The COPPA law has been in effect since 2000, yet, in the case of YouTube, is only now effecting the platform because of the recent court case that revealed Google's intentional overstepping of the law. For videos uploaded to YouTube after January 1st, 2020; the use of child-appealing media (cartoon characters, toys, figures, etc.) will have to be marked as 'made for kids,' and be acceptable for viewing by persons under 13 years of age.
Here at Bricks in Motion, we've had a general policy to never restrict content, so long as it follows the site guidelines (which are COPPA compliant) and is correctly self-labeled when linked. Strong language, violence, and even sexual themes are allowed - but only if acknowledged with the sliders on the 'submit film' page when linking. The changes to the YouTube platform only effect that website. Bricks in Motion has always supported videos linked from other sites such as Vimeo, as well as YouTube. (Which is the most popular)
In my personal experience - brickfilms benefited under the old YouTube about a decade ago - when Google employees manually chose the homepage featured videos. Brickfilms would often be featured on this page (one of mine even was) and, generally, Lego content would reach a large audience. Although the community has remained strong - with new people joining all the time - exposure, unfortunately, has declined. 2017's adpocalypse and Elsagate controversies hurt brickfilmers videos even more.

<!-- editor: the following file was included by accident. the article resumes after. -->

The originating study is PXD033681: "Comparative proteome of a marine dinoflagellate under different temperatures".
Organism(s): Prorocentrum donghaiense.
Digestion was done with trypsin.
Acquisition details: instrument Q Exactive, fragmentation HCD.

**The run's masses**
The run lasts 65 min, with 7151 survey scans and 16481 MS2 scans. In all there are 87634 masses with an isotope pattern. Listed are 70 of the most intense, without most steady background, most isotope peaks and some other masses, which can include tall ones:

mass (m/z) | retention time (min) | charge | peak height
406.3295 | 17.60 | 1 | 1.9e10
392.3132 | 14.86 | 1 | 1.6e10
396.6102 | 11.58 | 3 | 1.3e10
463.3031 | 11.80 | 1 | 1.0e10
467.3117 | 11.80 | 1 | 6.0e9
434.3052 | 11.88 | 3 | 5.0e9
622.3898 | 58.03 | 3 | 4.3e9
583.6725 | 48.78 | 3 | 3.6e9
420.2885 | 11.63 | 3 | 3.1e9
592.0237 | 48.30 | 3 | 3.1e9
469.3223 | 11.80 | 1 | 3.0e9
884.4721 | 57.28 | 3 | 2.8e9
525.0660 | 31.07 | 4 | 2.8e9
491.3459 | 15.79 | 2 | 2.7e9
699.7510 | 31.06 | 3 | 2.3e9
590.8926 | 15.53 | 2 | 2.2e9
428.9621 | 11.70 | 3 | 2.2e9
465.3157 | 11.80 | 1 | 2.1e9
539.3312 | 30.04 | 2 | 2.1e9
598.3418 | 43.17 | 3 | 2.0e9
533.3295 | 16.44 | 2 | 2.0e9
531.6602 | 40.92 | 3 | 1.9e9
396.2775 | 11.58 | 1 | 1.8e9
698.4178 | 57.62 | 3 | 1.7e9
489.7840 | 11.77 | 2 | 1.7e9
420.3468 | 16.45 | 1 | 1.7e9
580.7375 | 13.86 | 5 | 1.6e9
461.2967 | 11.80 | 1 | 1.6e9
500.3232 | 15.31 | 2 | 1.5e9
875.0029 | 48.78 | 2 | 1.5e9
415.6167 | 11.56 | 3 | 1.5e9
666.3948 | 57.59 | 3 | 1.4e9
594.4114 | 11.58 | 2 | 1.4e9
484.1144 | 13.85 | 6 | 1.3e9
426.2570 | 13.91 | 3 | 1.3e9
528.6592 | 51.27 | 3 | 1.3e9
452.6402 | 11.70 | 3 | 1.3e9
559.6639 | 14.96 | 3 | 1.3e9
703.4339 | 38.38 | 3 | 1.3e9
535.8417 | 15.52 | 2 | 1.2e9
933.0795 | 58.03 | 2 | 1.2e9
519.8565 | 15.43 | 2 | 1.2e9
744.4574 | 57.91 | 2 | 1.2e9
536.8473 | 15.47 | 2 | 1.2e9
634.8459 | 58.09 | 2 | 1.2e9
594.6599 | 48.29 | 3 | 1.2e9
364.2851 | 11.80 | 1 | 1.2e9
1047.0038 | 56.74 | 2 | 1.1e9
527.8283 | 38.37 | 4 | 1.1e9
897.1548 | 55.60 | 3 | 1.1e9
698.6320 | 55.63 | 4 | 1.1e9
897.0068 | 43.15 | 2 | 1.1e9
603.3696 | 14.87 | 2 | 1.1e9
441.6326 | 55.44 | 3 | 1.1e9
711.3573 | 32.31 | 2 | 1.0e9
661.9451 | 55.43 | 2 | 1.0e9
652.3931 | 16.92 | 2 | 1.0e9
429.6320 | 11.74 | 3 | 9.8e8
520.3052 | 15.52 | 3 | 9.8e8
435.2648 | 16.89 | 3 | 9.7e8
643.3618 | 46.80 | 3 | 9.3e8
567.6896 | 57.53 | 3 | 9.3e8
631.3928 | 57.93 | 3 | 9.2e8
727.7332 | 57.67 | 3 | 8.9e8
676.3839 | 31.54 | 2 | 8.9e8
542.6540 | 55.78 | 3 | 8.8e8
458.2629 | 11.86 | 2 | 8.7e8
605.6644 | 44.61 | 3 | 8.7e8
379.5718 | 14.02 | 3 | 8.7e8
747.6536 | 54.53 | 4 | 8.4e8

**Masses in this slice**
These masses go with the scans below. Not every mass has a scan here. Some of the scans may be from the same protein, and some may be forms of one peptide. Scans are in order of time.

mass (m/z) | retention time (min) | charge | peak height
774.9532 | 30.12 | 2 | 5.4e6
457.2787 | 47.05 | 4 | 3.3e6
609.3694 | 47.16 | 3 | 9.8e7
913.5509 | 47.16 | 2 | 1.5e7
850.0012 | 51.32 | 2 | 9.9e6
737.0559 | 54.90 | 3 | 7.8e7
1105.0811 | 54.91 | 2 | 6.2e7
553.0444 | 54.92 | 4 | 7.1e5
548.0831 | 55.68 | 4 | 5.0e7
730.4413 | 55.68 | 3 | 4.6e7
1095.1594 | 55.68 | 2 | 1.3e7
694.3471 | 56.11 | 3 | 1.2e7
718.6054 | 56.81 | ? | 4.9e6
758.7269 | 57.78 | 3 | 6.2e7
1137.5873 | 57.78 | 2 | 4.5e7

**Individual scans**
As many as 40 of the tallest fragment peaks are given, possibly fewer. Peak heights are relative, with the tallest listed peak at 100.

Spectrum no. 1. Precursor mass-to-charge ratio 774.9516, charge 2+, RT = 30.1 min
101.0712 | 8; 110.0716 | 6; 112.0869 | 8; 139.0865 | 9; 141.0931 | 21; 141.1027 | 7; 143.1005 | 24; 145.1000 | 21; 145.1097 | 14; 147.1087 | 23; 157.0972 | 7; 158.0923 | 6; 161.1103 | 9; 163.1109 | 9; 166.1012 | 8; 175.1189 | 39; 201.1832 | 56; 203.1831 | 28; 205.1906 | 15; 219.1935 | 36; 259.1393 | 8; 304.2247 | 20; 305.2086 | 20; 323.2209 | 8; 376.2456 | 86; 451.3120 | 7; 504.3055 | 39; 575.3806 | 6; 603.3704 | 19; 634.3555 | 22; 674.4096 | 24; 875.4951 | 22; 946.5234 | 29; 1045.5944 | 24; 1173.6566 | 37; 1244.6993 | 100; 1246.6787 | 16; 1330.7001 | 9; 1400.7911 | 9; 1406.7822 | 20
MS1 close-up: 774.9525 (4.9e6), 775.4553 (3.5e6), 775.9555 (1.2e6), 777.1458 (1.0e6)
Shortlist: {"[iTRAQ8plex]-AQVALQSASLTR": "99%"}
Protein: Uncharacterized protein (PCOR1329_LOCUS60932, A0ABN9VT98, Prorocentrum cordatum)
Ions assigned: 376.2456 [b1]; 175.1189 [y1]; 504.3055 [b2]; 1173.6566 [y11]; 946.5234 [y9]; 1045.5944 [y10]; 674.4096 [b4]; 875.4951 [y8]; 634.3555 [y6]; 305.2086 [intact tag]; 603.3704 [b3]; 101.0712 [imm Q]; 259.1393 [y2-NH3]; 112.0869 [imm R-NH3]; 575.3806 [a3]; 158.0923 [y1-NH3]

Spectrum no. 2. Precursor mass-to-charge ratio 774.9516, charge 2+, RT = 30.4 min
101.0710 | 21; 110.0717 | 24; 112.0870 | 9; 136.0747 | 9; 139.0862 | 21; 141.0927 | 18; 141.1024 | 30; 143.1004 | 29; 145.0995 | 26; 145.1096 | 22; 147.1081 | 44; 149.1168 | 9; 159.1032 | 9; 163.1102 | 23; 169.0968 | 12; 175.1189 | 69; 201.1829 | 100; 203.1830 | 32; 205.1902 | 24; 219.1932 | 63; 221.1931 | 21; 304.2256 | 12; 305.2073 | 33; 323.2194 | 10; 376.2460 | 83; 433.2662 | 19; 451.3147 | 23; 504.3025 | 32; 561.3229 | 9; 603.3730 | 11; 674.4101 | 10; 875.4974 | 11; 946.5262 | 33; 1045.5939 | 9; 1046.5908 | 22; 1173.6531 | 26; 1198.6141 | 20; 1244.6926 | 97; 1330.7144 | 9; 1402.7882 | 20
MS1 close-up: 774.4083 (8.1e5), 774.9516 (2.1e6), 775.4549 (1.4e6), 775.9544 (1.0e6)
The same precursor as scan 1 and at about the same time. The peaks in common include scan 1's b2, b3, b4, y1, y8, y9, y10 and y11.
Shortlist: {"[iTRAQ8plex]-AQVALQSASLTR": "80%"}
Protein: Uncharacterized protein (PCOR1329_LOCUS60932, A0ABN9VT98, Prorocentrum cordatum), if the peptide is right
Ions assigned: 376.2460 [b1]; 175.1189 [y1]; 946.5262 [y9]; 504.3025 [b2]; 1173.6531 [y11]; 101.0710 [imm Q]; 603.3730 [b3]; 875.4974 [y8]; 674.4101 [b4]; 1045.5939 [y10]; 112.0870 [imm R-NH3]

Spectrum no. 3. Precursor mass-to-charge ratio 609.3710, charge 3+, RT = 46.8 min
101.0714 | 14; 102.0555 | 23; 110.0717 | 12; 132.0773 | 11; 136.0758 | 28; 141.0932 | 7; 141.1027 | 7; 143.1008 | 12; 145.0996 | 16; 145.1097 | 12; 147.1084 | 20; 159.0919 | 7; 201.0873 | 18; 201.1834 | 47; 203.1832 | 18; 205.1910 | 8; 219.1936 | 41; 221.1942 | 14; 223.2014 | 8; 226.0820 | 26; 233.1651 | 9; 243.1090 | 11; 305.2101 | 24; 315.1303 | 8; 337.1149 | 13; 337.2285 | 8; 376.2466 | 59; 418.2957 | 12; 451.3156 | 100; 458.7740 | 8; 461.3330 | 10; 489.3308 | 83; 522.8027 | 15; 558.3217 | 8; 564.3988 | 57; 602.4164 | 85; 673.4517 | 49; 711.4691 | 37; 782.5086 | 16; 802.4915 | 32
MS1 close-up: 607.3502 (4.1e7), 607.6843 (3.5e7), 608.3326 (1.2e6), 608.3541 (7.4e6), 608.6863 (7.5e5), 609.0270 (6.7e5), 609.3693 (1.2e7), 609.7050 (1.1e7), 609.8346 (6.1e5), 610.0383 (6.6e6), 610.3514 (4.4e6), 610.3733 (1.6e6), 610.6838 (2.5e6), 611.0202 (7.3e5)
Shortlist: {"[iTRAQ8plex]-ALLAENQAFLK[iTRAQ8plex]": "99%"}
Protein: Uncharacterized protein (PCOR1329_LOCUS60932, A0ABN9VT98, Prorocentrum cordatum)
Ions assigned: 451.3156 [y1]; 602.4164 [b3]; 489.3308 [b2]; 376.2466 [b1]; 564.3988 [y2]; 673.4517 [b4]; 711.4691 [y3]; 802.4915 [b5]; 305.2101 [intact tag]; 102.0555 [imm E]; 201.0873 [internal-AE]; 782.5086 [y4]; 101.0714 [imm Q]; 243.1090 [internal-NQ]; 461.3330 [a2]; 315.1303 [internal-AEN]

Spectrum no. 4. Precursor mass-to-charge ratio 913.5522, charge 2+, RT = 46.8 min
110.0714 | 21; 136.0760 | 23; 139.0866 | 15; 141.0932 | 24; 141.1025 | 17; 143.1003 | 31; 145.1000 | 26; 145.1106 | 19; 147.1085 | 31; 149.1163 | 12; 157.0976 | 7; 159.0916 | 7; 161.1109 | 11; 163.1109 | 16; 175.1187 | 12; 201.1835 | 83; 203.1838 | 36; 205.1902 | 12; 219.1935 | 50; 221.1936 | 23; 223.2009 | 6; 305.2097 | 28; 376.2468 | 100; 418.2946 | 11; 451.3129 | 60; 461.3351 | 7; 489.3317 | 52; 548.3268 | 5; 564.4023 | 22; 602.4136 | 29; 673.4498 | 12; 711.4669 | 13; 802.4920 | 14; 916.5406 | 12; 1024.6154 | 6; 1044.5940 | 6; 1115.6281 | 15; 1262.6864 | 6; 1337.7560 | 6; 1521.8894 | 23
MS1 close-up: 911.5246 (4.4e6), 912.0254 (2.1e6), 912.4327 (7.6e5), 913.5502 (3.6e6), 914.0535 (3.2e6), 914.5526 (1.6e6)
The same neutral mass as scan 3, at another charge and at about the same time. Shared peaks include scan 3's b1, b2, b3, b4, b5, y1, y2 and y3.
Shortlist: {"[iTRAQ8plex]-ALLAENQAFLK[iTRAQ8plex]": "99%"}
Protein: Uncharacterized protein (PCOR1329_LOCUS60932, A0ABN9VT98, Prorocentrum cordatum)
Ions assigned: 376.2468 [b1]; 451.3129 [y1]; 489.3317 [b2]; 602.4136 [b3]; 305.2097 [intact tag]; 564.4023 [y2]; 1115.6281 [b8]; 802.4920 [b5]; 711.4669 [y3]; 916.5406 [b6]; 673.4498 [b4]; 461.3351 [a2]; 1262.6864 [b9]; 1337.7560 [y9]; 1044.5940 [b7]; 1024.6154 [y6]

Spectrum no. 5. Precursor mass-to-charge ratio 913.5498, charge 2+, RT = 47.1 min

TL:DR - Things have been getting worse and worse for smaller channels aspiring to reach a larger audience - regardless of content.
I'd say that the only 'bad time' to get into brickfilming is when you, yourself, don't have enough free time to do so. Before YouTube, brickfilmers had to upload their videos to personal websites and forums for their audience to manually download and view - often on slow, pre Wi-Fi connections. Streaming and social media platforms, like YouTube, were a benefit in some ways, and a detriment in others.
My advice? Make brickfilms. If it's content that won't comply with YouTube's new restrictions, then you'll have to upload elsewhere. However, YouTube still is the largest and most beneficial platform for brickfilmers. Don't censor yourself creatively, but if you want to upload to YouTube specifically, you'll have to make sure your content is appropriate.
Otherwise, feel free to make brickfilms and upload them to other websites. Linking them here will guarantee some exposure amongst the brickfilming community at large.